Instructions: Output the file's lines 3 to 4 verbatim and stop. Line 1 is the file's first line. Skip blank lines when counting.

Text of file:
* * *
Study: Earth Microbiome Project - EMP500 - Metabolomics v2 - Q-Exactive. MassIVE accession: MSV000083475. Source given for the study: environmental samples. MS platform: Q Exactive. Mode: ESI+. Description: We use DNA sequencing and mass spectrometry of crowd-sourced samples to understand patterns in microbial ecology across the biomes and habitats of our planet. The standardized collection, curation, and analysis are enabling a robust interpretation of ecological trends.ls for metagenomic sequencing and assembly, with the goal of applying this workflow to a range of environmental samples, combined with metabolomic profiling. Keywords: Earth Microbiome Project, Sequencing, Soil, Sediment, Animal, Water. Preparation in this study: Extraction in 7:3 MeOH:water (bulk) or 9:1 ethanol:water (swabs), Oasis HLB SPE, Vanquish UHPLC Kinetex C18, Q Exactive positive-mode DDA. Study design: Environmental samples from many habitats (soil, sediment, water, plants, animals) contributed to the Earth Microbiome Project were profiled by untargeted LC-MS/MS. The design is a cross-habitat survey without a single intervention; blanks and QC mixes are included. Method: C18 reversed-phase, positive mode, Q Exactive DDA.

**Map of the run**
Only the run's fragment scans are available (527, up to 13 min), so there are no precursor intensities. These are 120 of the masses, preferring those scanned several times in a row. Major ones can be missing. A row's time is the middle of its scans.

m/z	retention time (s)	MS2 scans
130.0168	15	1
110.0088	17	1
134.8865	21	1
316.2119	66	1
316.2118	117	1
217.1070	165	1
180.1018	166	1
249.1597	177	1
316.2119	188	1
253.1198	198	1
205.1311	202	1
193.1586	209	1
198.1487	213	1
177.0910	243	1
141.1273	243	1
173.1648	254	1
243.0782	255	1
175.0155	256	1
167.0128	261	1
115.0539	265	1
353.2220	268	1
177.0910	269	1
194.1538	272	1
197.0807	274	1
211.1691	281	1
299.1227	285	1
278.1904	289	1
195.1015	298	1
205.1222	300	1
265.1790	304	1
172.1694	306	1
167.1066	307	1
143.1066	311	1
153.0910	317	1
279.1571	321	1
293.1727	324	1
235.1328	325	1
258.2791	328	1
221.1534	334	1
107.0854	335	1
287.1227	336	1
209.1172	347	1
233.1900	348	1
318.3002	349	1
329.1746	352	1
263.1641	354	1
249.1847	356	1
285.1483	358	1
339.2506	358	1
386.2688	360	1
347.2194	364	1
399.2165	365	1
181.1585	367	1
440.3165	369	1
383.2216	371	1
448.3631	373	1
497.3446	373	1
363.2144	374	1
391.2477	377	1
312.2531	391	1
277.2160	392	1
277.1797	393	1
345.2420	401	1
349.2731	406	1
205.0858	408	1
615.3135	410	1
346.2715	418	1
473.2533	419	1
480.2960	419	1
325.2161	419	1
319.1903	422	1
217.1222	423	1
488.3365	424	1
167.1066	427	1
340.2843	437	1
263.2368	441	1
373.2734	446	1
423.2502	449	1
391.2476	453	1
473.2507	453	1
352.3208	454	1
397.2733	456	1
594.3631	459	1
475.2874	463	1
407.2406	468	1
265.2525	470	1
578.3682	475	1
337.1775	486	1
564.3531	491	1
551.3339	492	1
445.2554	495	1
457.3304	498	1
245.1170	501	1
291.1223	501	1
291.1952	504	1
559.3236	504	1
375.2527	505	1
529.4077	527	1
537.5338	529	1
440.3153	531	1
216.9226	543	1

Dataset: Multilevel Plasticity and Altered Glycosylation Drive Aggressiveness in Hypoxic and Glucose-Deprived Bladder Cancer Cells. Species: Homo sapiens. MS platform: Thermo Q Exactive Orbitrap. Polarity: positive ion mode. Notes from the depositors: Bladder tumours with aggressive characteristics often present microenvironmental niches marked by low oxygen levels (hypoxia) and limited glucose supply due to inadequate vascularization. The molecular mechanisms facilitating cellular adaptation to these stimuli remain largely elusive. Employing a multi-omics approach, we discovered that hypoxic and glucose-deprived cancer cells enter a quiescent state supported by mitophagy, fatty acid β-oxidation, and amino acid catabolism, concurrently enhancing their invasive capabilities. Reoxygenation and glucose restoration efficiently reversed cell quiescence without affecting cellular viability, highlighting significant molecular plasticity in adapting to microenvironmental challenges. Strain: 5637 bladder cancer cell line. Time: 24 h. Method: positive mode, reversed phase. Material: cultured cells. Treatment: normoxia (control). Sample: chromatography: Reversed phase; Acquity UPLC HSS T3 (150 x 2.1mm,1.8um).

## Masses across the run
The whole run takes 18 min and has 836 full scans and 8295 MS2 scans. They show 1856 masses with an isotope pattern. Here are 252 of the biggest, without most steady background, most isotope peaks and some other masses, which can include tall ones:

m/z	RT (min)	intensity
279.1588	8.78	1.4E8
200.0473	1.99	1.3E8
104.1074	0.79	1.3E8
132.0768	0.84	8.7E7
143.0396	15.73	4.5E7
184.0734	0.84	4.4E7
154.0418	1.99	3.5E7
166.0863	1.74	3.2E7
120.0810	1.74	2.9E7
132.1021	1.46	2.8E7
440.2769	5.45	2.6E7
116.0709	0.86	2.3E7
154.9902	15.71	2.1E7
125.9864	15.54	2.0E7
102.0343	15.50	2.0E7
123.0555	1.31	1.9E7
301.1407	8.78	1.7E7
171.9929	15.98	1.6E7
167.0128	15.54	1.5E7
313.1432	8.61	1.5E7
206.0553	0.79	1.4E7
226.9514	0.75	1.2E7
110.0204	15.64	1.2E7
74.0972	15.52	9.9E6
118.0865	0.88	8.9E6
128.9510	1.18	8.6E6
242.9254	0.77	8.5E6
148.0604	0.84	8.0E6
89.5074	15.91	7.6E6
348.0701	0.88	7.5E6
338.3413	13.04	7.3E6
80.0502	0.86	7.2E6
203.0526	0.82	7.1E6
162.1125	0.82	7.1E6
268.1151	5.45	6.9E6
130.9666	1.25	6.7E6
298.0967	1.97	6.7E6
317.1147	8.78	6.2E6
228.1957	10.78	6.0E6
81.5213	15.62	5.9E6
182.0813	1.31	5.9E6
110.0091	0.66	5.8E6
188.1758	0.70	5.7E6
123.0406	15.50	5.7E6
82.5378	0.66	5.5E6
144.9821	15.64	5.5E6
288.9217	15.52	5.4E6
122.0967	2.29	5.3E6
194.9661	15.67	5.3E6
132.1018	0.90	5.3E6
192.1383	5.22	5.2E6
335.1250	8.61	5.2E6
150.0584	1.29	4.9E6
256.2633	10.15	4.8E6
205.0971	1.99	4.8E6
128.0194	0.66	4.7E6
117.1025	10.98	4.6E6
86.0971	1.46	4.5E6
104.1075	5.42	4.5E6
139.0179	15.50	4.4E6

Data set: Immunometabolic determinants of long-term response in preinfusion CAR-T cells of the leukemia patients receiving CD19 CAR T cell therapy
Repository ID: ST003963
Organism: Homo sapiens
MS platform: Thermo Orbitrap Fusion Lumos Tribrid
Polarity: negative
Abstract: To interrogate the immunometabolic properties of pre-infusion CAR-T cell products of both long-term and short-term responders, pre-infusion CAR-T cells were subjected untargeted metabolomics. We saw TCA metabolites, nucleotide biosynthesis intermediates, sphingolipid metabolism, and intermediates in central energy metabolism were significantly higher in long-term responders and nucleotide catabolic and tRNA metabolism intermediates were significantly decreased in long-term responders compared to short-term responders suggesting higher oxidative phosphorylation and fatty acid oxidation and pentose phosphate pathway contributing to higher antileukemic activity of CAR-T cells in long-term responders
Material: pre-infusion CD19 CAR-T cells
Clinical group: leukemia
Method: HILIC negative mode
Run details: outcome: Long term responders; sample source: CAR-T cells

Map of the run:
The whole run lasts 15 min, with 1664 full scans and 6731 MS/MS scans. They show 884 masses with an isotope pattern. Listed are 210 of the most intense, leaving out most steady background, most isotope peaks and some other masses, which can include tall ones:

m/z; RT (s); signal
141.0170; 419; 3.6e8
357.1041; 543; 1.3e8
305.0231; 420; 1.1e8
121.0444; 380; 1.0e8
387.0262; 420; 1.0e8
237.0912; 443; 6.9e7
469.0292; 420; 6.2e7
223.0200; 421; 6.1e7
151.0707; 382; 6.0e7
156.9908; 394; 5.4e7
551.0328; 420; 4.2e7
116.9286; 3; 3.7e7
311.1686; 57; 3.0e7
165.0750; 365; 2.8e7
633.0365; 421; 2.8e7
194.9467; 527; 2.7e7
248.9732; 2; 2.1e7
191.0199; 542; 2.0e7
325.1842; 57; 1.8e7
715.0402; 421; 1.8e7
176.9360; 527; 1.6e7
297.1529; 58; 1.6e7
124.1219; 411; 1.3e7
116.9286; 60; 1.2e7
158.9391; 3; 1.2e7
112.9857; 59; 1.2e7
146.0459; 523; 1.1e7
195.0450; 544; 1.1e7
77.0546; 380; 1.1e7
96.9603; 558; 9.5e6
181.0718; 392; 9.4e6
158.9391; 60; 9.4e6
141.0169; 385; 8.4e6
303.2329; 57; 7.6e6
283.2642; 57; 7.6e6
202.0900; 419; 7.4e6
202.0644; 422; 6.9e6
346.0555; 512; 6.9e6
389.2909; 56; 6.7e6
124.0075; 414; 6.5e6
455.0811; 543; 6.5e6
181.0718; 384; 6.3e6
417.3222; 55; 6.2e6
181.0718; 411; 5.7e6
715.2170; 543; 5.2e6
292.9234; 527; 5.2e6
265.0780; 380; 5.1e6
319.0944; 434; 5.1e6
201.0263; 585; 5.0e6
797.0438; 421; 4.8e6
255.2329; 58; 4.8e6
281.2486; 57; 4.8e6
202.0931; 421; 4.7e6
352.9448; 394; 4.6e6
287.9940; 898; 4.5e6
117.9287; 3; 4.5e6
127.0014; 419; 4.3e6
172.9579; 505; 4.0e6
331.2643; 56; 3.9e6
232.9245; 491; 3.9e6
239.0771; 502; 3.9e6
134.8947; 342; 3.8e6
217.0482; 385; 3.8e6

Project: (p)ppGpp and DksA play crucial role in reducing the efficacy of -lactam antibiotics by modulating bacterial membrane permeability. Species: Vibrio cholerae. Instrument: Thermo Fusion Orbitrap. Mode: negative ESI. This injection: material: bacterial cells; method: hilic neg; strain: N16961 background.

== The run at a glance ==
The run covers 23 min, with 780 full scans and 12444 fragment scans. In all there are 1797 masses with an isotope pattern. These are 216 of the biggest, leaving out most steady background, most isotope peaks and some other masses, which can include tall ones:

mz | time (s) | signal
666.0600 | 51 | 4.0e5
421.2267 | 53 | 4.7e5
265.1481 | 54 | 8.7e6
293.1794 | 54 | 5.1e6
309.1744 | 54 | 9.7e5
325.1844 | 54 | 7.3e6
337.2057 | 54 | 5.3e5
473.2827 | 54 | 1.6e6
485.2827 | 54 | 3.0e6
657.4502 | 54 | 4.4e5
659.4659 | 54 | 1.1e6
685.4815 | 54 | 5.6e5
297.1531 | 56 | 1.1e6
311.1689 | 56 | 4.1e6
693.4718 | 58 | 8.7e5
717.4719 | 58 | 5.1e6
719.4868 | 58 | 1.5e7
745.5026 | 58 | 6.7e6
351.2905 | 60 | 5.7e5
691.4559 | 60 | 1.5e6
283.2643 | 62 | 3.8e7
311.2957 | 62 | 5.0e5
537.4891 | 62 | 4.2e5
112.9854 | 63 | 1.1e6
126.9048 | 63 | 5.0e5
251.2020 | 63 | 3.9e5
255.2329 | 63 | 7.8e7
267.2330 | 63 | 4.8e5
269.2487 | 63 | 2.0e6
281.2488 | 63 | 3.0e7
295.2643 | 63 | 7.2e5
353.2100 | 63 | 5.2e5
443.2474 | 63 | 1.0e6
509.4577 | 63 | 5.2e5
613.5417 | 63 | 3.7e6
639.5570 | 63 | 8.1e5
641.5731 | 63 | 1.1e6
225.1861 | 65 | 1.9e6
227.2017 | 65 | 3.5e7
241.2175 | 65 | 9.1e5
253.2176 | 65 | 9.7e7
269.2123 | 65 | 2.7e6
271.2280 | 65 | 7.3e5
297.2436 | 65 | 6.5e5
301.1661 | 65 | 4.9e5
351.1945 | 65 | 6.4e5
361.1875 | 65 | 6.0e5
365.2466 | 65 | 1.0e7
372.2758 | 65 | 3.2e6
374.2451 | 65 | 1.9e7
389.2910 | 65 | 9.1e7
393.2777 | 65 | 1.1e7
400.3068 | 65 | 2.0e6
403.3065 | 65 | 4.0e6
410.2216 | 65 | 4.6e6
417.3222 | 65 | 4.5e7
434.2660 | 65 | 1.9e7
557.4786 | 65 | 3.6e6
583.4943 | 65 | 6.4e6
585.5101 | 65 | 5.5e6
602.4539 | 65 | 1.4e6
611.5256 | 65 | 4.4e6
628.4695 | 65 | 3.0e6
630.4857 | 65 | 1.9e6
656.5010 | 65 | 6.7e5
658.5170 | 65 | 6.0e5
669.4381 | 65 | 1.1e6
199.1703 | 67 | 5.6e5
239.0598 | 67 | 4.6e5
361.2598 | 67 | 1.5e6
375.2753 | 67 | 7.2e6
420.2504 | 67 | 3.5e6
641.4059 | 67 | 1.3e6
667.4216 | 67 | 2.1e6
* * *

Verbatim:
Only the run's fragment scans are available (527, up to 13 min), so there are no precursor intensities. These are 120 of the masses, preferring those scanned several times in a row. Major ones can be missing. A row's time is the middle of its scans.

m/z	retention time (s)	MS2 scans